National Post

In crisis, Queen can count on her corgis

- Antonia noori Farzan

When the Queen’s most recent pet corgi died in 2018, it marked the end of an era. For decades, the monarch had been surrounded by a pack of the short-legged dogs — but she’d reportedly vowed not to adopt any more, since she didn’t want pets to outlive her.

That resolve evaporated last week, as the Royal Family braced itself for the fallout from Oprah Winfrey’s sit-down with Harry and Meghan. Days before the explosive interview with the Duke and Duchess of Sussex aired, the 94-year-old Queen acquired two new corgi puppies, British tabloids reported.

“The corgis are intensely loyal and loving and they have never let her down,” royal biographer Penny Junor told the Sun. “And of course corgis also seldom rush off to L.A. to give interviews.”

A spokespers­on for Buckingham Palace did not dispute The Sun’s report, but declined to provide further details about the dogs.

Cynical observers might conclude adding a few adorable corgi puppies to the family is a strategic ploy. After all, even people with little enthusiasm for the monarchy can be charmed by inquisitiv­e, excitable dogs. “Symbols of friendline­ss, they are shrewdly deployed for publicity purposes, lending warmth to her public image,” Vanity Fair noted in 2015.

British media reports suggest that the dogs are also providing emotional support while Prince Philip is hospitaliz­ed. The 99-year-old was admitted last month and underwent heart surgery. He has spent the past 20 nights in the hospital — his longest stay to date. A royal insider told the Sun that the bright-eyed new corgis are “bringing in a lot of noise and energy” to an otherwise sombre Windsor Castle.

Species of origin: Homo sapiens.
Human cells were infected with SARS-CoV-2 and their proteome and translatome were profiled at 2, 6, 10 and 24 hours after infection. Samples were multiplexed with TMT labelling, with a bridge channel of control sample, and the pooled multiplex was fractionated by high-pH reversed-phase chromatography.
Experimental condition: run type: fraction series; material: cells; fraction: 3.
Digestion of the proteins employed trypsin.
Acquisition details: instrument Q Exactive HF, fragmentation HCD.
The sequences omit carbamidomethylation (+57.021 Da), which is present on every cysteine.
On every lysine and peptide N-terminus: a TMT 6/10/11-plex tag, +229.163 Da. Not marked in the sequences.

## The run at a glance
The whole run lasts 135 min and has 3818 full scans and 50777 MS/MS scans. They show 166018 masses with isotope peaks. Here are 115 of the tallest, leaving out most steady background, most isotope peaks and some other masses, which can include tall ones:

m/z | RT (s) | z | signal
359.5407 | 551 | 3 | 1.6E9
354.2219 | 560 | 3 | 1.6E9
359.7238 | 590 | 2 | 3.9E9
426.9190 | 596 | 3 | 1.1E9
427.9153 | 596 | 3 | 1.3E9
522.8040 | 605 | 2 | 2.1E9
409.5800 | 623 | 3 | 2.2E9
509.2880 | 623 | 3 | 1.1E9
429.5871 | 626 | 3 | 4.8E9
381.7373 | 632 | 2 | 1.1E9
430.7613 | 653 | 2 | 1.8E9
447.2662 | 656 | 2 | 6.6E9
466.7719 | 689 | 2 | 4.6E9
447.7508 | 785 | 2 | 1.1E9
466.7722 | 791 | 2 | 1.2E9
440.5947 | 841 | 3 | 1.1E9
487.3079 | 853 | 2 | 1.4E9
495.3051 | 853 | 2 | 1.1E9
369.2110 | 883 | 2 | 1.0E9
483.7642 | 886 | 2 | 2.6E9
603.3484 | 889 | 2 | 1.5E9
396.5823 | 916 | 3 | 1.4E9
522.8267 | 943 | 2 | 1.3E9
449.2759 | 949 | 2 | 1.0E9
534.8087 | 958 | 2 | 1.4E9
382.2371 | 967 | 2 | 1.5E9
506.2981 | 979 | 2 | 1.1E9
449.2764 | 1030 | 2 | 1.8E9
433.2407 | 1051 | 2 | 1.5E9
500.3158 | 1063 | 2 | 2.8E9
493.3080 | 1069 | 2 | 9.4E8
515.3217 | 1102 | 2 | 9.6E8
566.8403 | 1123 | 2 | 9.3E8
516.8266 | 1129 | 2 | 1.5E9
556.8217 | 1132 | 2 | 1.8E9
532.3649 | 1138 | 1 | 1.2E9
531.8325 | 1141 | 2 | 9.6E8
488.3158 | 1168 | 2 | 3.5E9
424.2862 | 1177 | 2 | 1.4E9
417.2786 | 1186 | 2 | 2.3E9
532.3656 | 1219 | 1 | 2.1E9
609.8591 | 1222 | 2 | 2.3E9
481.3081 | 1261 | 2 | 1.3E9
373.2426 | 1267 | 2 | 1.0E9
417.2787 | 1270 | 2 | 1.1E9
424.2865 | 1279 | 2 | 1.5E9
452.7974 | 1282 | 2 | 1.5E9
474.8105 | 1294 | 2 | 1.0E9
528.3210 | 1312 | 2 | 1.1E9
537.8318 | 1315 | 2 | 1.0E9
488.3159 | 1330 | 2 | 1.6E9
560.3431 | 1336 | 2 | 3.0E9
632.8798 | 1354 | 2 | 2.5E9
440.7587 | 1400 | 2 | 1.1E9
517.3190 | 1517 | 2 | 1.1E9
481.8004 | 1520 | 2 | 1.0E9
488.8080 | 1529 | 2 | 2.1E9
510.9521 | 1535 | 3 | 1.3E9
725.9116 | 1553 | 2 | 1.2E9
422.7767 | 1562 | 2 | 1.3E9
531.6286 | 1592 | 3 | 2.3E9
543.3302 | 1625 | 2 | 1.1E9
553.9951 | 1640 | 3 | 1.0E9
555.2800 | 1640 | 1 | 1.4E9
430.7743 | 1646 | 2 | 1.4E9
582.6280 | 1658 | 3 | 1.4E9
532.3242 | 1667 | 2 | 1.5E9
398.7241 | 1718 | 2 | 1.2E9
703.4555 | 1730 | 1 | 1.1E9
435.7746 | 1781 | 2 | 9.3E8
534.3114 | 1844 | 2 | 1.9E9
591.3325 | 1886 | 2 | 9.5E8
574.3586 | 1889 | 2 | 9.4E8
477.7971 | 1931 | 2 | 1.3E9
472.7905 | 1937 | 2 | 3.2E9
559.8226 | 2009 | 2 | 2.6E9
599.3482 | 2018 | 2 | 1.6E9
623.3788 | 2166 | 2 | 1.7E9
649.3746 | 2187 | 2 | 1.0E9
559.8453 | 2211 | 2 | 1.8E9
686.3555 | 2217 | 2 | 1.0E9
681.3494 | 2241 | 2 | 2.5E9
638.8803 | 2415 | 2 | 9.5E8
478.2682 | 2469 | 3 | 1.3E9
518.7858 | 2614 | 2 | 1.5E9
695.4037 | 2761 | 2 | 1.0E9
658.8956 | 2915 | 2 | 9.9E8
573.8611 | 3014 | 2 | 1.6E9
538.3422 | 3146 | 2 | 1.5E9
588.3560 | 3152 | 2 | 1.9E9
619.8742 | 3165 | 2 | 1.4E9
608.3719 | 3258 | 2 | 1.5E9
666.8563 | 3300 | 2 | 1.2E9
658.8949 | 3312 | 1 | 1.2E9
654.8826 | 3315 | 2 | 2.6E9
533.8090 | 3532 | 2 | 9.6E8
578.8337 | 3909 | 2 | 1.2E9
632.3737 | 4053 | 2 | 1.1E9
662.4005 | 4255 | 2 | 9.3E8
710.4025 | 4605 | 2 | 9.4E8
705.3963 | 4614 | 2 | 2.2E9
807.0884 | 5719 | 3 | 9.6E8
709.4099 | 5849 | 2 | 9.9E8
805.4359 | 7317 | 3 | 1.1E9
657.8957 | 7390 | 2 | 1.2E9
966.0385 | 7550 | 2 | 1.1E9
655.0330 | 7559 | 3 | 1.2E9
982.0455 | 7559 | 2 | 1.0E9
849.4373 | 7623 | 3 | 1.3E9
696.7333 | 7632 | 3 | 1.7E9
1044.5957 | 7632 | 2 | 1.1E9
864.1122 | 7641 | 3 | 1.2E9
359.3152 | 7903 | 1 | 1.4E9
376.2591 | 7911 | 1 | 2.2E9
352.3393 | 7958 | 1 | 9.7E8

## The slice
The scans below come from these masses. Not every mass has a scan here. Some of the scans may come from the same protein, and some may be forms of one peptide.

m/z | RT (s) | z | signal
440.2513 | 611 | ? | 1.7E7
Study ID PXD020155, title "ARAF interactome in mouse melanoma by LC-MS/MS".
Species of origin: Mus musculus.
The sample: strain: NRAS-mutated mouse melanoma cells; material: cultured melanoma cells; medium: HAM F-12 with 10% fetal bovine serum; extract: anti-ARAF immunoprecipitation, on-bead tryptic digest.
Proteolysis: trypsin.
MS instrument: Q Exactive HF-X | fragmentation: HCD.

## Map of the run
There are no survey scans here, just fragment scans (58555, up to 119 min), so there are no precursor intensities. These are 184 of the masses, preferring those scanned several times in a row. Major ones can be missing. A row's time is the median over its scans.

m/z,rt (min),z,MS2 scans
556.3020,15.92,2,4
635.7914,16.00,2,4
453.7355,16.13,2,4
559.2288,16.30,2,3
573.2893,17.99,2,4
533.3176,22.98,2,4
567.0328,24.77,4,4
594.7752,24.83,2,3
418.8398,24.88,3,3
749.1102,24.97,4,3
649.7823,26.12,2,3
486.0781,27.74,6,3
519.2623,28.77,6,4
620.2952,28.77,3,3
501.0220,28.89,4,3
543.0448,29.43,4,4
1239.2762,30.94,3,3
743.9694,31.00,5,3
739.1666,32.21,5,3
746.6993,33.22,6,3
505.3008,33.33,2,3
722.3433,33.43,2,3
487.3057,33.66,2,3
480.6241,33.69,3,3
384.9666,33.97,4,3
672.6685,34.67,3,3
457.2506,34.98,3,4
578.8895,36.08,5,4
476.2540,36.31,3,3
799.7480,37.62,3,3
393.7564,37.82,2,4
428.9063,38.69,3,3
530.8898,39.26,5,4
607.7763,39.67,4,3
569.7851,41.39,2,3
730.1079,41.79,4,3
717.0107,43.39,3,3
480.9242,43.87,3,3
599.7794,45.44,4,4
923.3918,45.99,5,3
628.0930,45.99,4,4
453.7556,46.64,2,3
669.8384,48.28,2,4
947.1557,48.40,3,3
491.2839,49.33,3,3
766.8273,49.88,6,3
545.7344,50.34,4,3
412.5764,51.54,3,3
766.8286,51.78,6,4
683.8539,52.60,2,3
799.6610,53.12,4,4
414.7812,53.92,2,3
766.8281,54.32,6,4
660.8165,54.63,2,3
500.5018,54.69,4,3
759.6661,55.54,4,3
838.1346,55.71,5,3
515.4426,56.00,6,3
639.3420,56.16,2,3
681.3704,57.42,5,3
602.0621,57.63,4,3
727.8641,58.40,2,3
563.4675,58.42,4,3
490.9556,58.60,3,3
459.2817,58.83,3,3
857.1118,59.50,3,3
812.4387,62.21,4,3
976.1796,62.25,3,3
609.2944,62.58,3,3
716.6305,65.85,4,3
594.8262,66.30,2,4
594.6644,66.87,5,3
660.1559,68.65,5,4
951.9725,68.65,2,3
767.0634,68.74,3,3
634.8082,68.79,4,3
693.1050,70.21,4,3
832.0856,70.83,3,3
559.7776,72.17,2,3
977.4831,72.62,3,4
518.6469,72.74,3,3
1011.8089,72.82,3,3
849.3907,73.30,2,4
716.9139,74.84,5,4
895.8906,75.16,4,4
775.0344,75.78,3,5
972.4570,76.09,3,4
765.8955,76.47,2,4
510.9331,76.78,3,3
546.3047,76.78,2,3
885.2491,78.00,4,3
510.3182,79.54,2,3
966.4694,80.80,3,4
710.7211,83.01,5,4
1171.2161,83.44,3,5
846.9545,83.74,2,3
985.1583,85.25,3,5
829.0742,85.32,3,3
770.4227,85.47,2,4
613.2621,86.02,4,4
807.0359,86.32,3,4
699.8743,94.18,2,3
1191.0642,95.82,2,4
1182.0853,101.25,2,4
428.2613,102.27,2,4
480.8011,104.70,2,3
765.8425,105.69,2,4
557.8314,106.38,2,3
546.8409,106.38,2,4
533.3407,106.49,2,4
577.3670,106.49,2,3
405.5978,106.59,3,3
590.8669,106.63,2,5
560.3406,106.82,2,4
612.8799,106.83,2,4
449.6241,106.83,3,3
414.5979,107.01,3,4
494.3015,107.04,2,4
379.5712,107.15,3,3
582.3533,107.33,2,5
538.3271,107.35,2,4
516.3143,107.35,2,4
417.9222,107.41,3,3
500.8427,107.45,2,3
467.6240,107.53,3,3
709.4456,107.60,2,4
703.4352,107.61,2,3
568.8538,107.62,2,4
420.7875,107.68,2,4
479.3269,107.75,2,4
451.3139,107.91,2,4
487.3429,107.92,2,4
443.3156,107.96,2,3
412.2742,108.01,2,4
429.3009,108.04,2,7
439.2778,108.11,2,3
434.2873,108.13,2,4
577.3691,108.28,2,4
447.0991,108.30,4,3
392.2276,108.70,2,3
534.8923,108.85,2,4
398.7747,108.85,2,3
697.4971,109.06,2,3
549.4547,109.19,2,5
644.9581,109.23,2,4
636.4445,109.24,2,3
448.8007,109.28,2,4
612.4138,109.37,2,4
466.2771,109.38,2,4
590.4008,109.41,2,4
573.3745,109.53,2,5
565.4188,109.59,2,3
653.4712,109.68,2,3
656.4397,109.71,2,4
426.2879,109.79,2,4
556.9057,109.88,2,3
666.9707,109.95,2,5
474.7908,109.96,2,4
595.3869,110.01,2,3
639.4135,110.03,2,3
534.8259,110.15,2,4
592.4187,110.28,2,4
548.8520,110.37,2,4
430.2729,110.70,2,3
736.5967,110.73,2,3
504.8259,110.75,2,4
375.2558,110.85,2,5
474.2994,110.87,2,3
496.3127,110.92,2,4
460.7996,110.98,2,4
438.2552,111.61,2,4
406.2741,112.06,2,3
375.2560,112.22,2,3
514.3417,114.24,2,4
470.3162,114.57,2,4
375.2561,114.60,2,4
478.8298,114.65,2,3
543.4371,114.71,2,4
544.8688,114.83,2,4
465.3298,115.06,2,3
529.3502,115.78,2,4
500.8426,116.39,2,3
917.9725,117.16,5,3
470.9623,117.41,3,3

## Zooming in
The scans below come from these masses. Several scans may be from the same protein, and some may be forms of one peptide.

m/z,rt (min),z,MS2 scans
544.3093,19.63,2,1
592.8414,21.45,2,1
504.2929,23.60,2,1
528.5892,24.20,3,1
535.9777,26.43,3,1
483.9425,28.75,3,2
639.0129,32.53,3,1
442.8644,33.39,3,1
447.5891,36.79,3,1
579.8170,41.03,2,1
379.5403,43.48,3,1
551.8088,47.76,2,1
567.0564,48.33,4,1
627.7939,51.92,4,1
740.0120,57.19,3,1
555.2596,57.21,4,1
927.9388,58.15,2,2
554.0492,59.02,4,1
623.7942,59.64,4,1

Over the years, the castle and palace been home to at least 30 different corgis, and Philip has referred to the Queen’s insistence on feeding and walking them herself as her “dog mechanism” — a kind of therapy.

But before the crisis, the royal household was home to just one dog — Candy, an aging dachshund-corgi mix who is the last of the Queen’s “dorgis.” Distinguis­hed by their long, floppy ears, the crossbreed­s became a beloved part of the Royal Family after one of the Queen’s corgis accidental­ly mated with a dachshund belonging to Prince Margaret, according to Vanity Fair.

Corgis and dorgis alike live a charmed life: They reportedly sleep in their own “corgi room,” and dine on chef-prepared steak filets. And they appear to have been far more welcoming than some other members of the family. In 2017, when Harry announced his engagement to Meghan, he recalled in a television interview that the corgis had taken to her “straight away,” wagging their tails as they lie on her feet during tea.

“I’ve spent the last 33 years being barked at. This one walks in, absolutely nothing,” he said.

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